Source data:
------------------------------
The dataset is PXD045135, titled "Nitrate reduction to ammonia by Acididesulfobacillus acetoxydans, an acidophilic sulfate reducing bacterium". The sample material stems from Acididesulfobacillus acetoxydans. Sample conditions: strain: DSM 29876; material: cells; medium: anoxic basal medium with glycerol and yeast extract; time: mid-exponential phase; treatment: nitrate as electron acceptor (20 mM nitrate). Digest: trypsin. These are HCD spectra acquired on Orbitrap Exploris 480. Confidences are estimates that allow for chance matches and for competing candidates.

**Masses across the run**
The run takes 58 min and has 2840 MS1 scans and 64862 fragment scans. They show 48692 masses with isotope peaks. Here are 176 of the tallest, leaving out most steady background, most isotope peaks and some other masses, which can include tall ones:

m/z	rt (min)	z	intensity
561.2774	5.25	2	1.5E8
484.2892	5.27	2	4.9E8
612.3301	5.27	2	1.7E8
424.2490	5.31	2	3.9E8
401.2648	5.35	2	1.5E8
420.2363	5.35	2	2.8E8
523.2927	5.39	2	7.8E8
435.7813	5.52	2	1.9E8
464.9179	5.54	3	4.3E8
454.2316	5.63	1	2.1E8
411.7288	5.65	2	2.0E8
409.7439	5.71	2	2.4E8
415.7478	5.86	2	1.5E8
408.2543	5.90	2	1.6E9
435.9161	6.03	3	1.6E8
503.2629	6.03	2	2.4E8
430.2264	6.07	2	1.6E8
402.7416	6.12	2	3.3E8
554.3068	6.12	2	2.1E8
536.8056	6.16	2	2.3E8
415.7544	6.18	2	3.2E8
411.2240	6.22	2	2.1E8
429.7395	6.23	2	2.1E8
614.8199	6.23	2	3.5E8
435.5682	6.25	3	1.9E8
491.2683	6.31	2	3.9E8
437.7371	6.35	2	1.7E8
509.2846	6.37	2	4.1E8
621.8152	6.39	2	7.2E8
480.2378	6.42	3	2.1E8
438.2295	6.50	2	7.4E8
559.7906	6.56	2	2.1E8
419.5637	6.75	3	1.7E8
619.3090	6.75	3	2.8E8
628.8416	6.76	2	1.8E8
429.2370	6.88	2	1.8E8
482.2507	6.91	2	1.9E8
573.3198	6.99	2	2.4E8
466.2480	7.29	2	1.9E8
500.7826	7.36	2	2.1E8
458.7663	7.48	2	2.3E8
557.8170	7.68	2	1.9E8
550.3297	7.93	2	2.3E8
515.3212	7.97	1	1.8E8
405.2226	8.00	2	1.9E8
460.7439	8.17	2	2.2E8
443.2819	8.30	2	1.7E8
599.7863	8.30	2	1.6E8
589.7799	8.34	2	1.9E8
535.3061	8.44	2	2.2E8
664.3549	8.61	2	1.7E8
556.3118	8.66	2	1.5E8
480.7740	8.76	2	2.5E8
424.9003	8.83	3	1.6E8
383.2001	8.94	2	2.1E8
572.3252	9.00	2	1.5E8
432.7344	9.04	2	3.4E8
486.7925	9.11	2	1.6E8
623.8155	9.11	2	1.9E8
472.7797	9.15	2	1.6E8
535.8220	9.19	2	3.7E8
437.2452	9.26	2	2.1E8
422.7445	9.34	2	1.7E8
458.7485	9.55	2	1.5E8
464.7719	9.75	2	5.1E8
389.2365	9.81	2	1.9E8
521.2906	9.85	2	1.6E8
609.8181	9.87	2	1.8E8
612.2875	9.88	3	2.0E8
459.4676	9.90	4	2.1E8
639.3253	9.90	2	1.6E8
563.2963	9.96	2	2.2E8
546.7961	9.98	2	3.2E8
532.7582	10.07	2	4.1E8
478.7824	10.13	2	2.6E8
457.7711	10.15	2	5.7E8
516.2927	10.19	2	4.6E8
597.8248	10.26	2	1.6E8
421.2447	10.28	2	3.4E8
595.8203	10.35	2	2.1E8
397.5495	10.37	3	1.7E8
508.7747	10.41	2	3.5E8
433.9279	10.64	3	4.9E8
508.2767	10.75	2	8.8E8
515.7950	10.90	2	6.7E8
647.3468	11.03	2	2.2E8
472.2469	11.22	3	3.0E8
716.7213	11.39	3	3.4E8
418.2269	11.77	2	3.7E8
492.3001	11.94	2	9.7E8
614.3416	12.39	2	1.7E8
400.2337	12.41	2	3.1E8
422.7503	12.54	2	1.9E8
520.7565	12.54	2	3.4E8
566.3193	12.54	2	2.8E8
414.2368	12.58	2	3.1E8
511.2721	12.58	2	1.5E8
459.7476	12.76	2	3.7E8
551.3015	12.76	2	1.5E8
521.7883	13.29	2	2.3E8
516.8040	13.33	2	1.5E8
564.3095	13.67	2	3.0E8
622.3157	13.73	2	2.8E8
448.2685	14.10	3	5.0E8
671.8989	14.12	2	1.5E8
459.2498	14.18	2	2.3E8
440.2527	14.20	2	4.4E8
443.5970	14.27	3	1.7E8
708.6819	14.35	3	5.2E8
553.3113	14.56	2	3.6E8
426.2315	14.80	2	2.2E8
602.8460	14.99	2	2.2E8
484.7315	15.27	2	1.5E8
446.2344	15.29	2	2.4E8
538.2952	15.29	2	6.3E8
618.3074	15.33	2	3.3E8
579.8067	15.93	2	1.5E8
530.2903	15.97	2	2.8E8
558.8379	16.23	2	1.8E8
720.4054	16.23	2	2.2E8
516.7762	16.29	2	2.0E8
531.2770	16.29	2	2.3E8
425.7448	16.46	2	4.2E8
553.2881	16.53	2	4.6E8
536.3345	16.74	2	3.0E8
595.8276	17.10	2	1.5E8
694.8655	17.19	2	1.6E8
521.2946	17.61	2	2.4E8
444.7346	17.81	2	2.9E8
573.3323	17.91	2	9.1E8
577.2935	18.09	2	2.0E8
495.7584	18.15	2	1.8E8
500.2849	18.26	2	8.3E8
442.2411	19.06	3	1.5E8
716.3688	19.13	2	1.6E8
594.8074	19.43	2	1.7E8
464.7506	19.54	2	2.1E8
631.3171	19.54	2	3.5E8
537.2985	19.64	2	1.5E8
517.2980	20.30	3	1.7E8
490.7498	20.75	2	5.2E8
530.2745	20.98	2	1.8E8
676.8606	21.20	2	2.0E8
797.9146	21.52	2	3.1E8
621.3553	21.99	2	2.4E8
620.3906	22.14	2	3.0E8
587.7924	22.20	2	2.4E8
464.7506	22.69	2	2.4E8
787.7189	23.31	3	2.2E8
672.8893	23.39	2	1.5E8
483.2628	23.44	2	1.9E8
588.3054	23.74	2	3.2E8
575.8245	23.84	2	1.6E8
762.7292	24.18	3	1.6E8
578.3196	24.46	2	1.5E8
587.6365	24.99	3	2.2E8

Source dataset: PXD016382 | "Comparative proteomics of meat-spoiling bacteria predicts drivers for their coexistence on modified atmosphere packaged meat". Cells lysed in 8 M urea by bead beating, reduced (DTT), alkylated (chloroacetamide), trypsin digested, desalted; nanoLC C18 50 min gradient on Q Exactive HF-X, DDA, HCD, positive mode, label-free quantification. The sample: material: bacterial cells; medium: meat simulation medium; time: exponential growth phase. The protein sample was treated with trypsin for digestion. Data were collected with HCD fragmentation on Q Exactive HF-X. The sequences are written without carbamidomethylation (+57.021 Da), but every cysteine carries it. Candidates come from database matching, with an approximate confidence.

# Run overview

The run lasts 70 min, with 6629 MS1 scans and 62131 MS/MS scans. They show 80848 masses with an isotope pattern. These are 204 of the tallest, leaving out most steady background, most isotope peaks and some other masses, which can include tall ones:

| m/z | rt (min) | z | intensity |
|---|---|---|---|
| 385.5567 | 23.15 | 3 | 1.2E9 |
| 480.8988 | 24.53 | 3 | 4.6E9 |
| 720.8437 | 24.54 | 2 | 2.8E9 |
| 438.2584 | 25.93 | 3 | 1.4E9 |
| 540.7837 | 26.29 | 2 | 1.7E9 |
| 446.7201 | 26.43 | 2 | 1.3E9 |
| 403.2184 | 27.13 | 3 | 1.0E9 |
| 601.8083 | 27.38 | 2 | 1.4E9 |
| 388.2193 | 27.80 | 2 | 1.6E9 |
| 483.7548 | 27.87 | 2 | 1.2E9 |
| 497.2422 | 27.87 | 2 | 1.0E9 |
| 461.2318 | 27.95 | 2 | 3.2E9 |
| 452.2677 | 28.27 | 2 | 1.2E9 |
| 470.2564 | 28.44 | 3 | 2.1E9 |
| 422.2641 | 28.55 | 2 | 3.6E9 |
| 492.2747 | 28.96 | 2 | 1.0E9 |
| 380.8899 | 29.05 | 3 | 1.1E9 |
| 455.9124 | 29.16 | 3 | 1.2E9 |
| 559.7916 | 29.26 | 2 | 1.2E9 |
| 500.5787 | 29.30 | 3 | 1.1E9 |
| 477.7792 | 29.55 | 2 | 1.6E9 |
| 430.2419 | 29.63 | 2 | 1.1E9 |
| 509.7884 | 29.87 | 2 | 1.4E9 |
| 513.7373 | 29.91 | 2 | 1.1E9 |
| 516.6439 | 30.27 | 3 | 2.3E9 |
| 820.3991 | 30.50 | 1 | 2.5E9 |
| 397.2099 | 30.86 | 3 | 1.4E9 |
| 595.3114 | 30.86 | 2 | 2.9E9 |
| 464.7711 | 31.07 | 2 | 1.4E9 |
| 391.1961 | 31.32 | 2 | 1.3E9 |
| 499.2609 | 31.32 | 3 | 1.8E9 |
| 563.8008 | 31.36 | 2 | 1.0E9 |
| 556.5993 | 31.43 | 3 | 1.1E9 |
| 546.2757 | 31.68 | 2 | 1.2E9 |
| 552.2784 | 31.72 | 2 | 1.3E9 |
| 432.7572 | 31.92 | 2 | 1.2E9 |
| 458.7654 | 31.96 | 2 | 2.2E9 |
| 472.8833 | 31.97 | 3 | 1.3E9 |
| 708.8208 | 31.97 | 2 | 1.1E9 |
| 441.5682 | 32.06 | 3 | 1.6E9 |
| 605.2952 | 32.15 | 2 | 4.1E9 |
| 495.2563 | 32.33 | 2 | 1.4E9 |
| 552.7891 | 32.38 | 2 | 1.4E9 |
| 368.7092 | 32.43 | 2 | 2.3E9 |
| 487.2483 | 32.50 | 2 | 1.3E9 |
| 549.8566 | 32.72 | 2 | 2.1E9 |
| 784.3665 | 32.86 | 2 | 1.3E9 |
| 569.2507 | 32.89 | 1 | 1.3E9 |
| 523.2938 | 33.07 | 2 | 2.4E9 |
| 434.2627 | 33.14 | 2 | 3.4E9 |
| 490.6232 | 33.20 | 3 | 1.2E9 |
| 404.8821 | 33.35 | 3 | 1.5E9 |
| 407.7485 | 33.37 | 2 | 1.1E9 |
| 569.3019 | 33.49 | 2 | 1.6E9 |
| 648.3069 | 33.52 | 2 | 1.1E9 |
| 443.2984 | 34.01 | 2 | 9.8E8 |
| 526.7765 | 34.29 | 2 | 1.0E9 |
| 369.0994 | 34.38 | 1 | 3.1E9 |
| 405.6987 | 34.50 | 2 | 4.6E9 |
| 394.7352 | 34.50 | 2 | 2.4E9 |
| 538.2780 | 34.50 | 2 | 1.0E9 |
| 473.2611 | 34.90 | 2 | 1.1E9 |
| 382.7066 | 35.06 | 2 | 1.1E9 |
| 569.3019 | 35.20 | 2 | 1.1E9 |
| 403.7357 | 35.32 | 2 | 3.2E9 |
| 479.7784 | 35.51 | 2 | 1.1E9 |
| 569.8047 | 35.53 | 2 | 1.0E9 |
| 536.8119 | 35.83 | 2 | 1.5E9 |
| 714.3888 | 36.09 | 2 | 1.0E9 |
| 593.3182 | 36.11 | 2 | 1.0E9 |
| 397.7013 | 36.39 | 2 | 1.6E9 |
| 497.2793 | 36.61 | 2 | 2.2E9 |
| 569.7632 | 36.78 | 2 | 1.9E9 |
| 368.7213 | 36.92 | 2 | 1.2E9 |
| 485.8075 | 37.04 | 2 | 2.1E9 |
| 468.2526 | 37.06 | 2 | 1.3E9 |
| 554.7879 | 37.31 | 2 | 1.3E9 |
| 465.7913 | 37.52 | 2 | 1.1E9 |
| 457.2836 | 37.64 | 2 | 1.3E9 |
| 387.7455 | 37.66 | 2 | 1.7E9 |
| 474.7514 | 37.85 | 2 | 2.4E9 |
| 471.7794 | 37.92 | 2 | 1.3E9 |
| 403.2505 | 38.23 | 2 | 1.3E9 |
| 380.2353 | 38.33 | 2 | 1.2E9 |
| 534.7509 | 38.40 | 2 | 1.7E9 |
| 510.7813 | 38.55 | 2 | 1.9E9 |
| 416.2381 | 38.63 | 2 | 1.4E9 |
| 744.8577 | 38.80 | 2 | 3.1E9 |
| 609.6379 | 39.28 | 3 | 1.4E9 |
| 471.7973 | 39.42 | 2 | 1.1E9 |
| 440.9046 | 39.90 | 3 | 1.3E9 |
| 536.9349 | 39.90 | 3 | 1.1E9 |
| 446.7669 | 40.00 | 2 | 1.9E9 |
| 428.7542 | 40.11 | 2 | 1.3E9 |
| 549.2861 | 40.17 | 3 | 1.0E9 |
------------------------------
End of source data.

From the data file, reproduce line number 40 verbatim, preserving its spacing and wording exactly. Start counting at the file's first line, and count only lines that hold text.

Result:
429.2370	6.88	2	1.8E8